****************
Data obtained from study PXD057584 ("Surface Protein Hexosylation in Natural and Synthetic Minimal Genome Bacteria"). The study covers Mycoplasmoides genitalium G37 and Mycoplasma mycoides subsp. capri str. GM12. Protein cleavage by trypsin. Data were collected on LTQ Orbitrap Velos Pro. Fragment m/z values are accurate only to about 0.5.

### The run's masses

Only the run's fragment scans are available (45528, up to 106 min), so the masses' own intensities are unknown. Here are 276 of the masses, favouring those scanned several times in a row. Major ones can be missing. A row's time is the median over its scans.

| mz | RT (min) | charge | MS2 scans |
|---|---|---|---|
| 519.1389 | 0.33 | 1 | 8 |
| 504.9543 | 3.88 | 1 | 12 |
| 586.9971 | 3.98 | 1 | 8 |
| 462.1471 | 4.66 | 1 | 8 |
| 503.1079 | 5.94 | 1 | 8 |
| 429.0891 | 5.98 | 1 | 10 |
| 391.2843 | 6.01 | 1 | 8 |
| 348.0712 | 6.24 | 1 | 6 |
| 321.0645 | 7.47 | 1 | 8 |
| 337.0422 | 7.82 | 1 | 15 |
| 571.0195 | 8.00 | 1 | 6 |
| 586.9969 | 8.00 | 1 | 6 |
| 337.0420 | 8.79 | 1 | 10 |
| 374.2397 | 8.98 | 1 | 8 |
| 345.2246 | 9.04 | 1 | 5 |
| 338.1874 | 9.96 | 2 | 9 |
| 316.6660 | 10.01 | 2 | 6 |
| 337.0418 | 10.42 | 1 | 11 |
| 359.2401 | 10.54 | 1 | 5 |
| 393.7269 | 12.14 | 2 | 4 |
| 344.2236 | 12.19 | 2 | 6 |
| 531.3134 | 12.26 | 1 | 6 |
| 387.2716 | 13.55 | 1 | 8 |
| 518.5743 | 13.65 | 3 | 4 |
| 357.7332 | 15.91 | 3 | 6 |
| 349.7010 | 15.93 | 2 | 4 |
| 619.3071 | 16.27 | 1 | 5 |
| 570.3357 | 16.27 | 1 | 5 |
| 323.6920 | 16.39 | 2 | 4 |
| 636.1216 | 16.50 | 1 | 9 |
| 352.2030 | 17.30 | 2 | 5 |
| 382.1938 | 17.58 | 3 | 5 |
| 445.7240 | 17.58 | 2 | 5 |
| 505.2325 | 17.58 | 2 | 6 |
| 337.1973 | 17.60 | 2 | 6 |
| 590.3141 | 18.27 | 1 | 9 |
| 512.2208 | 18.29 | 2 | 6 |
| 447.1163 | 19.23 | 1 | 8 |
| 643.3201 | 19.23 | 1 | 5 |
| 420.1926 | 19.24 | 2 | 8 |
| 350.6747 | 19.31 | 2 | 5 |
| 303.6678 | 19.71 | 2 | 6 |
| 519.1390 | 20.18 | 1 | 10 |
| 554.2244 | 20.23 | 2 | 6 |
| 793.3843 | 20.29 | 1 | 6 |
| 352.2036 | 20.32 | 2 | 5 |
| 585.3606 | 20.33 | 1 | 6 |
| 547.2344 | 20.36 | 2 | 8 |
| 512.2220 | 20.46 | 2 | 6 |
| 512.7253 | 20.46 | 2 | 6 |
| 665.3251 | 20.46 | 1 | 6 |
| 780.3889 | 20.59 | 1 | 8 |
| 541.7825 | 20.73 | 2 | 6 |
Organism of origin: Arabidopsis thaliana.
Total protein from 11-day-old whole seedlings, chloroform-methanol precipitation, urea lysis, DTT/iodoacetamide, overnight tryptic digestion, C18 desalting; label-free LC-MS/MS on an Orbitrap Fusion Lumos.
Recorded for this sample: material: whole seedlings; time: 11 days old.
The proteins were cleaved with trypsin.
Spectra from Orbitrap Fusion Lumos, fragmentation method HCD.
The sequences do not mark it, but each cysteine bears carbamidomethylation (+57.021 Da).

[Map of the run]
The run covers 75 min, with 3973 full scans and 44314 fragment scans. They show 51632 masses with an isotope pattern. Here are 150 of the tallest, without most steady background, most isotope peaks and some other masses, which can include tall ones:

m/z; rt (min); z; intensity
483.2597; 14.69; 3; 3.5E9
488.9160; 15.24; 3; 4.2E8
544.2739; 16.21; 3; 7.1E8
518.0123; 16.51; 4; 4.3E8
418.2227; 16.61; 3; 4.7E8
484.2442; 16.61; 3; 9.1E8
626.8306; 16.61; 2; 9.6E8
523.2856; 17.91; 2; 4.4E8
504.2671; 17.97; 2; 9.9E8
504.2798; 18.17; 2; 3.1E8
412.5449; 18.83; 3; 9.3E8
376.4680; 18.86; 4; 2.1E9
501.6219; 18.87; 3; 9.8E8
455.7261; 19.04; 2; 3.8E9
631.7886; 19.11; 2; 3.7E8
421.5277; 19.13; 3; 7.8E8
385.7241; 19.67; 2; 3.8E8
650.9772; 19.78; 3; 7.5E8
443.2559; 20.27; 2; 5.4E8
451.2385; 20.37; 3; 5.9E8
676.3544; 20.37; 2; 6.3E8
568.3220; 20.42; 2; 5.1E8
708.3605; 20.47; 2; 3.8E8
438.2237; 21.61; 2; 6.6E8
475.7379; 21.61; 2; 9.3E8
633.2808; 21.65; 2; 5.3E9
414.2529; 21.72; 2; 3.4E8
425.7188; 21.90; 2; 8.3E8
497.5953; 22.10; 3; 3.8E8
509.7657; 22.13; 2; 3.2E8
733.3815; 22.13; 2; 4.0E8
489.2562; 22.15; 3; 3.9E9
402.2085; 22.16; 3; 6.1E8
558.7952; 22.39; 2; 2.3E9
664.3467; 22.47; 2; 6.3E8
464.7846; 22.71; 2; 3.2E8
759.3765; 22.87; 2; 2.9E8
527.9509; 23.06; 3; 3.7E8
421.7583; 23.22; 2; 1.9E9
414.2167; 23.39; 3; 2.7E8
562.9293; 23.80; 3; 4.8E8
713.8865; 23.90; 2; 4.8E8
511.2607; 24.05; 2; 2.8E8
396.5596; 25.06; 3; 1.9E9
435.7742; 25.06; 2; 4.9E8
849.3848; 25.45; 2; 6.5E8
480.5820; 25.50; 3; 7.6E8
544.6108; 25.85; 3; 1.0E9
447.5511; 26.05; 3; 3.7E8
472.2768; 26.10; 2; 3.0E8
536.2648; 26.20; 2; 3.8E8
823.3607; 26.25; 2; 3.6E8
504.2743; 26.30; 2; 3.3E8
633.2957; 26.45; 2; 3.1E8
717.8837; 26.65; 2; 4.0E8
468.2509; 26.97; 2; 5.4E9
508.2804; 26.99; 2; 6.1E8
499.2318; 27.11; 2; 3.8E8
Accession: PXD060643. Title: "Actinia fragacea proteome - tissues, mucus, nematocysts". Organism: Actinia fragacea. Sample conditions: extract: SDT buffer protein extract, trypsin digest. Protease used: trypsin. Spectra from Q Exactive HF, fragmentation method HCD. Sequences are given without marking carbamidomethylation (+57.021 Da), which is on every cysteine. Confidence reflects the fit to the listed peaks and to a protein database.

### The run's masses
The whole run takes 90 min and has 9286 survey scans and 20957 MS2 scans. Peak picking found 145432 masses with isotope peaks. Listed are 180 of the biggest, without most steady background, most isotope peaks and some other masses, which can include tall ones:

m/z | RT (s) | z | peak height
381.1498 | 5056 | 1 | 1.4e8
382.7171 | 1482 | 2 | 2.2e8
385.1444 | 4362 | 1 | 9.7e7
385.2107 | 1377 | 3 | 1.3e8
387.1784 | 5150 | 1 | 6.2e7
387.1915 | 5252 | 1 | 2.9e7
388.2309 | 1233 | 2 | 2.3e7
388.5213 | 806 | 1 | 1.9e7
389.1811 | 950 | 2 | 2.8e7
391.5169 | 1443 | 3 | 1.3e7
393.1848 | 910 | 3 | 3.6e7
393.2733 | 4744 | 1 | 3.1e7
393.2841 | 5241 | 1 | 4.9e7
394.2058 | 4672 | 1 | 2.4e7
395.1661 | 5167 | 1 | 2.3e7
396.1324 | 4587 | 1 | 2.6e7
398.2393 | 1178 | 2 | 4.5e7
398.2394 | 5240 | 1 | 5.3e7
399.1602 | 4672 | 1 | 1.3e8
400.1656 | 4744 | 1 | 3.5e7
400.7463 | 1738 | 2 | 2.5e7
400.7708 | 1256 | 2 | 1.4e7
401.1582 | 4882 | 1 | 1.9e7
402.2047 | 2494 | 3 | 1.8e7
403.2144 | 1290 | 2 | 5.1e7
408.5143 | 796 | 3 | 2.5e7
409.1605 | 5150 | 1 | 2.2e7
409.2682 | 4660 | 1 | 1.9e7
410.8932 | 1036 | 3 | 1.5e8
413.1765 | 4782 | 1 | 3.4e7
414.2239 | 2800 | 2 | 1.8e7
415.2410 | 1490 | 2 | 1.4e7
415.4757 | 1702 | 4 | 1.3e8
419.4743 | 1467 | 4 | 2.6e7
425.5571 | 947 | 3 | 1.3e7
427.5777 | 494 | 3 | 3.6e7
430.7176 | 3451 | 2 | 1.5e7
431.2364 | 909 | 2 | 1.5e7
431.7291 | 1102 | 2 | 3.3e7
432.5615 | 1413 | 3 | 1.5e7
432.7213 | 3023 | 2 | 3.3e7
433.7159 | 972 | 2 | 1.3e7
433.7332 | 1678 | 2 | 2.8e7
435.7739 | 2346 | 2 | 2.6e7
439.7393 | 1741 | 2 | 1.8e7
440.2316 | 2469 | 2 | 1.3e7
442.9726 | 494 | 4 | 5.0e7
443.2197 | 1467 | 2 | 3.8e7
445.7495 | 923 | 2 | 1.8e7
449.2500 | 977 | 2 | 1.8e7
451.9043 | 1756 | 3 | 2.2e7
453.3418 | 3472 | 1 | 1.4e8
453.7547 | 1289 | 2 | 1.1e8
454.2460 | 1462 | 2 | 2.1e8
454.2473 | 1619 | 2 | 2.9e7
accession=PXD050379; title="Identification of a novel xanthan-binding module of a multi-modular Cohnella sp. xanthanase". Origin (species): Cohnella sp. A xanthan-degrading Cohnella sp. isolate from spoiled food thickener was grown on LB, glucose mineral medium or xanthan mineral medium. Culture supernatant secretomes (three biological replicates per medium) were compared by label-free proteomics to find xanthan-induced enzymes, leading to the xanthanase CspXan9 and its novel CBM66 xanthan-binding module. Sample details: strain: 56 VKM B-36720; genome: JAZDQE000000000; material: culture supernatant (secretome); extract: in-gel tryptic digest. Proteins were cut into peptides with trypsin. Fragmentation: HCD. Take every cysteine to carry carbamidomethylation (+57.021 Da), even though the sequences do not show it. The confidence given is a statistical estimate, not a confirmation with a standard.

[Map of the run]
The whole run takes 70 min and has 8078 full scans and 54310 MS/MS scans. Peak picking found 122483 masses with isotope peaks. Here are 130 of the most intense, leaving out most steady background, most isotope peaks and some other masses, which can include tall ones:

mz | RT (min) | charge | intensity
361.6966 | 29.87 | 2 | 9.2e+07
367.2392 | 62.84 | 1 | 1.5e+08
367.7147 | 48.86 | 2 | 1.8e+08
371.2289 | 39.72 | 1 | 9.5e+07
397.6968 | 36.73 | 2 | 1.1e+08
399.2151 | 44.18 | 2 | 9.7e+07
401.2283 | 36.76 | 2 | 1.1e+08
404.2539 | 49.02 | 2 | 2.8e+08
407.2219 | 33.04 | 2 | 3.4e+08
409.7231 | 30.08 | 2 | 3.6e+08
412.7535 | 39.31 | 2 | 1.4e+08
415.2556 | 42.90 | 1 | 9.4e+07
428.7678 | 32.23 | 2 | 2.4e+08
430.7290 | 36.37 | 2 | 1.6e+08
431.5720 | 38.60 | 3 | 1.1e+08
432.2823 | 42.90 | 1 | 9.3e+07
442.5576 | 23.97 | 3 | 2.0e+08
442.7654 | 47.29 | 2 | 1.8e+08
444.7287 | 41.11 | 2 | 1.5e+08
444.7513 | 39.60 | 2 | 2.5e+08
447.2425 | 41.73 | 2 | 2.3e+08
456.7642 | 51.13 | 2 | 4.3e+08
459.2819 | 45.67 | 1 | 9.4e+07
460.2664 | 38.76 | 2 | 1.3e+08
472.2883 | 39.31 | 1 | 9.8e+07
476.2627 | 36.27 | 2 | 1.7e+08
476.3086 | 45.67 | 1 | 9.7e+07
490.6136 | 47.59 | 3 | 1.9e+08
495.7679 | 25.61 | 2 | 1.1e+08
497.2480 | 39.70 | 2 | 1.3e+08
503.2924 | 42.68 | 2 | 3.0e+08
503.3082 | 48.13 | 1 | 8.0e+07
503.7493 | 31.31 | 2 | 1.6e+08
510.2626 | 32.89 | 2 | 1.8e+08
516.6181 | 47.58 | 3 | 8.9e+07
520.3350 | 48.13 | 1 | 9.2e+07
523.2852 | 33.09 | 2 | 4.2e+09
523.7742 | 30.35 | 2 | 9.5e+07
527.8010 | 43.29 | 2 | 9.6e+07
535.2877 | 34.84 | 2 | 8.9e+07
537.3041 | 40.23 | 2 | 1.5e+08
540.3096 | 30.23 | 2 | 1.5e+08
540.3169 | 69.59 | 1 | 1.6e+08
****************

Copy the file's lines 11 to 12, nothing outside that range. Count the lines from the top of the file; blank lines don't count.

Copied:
| 429.0891 | 5.98 | 1 | 10 |
| 391.2843 | 6.01 | 1 | 8 |